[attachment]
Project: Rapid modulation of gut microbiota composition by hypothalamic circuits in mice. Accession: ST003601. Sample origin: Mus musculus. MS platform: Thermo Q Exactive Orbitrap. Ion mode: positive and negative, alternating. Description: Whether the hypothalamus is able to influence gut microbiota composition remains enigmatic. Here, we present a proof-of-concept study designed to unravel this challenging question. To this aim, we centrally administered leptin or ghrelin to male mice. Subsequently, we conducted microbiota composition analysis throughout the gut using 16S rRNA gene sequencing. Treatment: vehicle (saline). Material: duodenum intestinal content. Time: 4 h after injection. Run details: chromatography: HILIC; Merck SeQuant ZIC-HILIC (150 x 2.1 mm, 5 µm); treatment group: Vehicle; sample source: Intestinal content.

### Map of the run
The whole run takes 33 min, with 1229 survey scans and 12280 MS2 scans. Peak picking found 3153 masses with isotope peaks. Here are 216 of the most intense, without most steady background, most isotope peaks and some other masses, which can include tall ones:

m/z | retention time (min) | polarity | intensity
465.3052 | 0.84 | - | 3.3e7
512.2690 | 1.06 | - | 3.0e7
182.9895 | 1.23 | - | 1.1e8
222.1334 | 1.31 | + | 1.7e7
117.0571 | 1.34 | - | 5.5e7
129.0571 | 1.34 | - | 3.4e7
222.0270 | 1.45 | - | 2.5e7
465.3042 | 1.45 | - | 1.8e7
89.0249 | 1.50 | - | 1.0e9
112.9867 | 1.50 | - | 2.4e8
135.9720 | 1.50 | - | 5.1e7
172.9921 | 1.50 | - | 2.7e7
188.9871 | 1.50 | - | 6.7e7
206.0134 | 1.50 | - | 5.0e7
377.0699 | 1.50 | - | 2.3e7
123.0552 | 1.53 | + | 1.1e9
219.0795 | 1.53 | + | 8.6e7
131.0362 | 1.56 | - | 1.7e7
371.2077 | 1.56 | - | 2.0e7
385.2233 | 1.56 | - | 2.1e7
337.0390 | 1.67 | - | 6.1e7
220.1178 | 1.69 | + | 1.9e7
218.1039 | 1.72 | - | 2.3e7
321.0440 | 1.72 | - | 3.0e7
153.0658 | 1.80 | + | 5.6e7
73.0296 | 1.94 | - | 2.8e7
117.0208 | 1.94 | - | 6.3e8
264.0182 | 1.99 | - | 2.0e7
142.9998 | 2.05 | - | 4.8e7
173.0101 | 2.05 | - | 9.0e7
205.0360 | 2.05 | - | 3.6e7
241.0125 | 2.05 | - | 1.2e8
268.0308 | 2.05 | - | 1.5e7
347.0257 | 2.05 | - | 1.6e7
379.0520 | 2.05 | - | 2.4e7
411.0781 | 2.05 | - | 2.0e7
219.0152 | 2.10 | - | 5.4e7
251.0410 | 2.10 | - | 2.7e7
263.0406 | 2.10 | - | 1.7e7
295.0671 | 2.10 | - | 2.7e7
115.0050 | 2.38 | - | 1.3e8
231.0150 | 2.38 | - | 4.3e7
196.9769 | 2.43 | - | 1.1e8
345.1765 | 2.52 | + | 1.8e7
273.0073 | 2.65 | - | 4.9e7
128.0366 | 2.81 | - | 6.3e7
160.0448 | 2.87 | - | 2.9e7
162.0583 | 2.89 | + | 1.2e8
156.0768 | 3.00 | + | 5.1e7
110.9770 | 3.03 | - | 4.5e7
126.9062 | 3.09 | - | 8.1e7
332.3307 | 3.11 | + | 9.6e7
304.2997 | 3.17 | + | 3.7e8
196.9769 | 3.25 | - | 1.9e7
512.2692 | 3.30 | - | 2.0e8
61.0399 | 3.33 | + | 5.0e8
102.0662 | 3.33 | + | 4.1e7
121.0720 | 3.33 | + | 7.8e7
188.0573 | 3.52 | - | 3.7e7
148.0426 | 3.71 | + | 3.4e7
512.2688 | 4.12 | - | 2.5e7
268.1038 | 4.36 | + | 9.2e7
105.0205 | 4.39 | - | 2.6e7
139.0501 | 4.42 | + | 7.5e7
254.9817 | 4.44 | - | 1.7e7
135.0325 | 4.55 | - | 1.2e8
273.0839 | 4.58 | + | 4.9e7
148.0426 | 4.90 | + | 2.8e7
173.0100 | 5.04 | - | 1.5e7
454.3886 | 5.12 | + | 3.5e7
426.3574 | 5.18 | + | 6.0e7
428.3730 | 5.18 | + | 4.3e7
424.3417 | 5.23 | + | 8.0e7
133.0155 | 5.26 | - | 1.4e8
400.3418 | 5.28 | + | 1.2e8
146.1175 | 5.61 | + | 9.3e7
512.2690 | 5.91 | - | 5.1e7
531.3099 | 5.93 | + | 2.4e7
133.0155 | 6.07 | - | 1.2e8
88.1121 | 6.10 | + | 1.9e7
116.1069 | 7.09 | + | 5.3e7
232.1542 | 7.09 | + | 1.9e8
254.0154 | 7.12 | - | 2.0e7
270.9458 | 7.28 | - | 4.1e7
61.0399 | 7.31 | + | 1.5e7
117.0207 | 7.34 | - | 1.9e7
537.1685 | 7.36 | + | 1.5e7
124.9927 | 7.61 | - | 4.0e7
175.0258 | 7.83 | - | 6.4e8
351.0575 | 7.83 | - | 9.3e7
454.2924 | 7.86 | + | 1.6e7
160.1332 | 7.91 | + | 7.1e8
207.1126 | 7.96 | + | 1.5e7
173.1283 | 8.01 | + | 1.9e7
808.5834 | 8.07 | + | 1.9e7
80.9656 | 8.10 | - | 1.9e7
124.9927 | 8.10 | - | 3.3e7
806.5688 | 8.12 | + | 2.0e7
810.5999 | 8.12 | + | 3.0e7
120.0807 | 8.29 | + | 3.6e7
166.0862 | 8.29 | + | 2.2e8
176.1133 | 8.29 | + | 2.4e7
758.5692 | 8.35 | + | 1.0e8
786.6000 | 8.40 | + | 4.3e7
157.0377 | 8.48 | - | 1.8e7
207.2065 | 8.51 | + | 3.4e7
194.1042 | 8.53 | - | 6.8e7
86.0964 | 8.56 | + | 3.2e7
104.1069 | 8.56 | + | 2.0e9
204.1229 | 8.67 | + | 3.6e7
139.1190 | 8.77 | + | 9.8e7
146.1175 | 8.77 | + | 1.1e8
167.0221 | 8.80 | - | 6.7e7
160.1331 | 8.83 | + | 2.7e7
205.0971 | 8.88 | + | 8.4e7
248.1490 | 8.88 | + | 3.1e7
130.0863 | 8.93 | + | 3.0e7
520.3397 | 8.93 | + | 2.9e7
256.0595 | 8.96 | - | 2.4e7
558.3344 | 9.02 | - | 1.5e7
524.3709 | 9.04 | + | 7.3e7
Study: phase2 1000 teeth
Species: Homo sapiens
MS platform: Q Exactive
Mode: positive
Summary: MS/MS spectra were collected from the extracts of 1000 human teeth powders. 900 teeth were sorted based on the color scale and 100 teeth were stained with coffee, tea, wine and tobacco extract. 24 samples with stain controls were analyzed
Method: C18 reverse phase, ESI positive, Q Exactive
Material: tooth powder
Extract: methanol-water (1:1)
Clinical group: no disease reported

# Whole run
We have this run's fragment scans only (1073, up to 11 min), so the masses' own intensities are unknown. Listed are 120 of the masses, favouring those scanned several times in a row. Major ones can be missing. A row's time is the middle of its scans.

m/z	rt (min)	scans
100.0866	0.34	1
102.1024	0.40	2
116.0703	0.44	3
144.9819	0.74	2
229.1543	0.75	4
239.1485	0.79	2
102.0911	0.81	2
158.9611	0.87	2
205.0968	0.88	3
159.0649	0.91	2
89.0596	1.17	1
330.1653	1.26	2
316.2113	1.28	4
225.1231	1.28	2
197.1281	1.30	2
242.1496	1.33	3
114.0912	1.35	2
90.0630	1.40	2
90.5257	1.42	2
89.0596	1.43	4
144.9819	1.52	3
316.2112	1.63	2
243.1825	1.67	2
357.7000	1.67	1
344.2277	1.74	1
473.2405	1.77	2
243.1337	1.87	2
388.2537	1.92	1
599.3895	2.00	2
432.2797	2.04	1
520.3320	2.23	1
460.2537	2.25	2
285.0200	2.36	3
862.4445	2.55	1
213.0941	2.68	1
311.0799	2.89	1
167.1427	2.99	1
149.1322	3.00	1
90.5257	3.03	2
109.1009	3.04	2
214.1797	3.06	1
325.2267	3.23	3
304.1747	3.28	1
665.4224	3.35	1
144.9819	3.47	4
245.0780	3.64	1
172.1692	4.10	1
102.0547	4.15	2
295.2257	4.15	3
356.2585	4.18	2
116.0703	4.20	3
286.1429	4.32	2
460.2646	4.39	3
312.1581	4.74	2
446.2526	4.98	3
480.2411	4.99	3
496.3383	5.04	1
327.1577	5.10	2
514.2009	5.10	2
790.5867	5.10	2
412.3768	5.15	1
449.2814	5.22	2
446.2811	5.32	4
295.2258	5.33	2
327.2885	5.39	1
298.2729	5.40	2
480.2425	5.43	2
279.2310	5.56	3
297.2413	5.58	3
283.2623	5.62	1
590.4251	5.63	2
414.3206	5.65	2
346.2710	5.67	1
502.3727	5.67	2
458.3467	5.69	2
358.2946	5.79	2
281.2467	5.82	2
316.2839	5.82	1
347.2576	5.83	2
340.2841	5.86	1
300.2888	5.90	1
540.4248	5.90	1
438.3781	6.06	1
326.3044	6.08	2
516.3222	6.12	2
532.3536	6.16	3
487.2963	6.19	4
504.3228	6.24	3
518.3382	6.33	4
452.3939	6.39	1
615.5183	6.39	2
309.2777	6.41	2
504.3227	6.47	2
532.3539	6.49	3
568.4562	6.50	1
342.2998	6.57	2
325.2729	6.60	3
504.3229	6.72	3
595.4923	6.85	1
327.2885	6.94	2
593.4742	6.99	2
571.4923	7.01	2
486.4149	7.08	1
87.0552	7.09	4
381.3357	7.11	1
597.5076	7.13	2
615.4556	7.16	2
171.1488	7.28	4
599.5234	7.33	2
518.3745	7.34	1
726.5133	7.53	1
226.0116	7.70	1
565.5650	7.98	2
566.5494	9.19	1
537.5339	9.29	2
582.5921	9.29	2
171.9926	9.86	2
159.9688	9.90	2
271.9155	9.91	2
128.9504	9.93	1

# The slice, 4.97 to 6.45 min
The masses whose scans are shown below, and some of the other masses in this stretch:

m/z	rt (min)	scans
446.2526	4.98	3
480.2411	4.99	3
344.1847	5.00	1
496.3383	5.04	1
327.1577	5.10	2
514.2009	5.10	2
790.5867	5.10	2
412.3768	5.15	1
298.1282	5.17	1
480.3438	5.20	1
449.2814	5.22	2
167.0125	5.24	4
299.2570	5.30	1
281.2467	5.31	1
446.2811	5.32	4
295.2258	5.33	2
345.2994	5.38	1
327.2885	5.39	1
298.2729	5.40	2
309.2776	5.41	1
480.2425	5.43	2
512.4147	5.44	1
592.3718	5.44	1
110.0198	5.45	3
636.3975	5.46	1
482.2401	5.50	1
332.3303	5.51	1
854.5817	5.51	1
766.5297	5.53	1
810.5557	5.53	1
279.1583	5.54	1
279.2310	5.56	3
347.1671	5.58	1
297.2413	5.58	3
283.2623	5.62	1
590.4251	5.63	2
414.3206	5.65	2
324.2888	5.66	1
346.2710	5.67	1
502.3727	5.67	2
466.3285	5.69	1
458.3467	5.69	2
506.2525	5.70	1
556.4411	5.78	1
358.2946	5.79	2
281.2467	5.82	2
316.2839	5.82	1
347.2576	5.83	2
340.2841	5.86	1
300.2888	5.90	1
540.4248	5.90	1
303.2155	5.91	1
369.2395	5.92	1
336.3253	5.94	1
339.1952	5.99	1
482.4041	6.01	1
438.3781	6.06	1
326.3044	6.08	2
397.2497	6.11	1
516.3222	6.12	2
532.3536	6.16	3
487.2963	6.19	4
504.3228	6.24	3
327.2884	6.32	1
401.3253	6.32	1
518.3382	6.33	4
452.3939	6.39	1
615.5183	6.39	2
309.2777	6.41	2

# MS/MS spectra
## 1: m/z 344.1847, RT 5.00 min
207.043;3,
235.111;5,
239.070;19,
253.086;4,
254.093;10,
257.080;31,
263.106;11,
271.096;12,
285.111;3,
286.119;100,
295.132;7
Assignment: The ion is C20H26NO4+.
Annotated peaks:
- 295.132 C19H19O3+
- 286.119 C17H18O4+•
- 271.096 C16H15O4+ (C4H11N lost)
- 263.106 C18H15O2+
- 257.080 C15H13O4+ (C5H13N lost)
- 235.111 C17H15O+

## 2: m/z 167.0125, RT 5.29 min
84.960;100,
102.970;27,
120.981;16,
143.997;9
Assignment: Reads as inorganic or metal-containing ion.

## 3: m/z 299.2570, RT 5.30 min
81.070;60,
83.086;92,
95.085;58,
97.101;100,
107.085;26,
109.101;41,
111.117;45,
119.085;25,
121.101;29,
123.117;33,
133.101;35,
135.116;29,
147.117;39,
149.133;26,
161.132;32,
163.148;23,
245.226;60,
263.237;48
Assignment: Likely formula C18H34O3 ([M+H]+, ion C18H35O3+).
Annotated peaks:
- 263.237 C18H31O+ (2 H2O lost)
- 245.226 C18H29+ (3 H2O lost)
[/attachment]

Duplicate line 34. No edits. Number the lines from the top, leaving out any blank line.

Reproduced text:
173.0101 | 2.05 | - | 9.0e7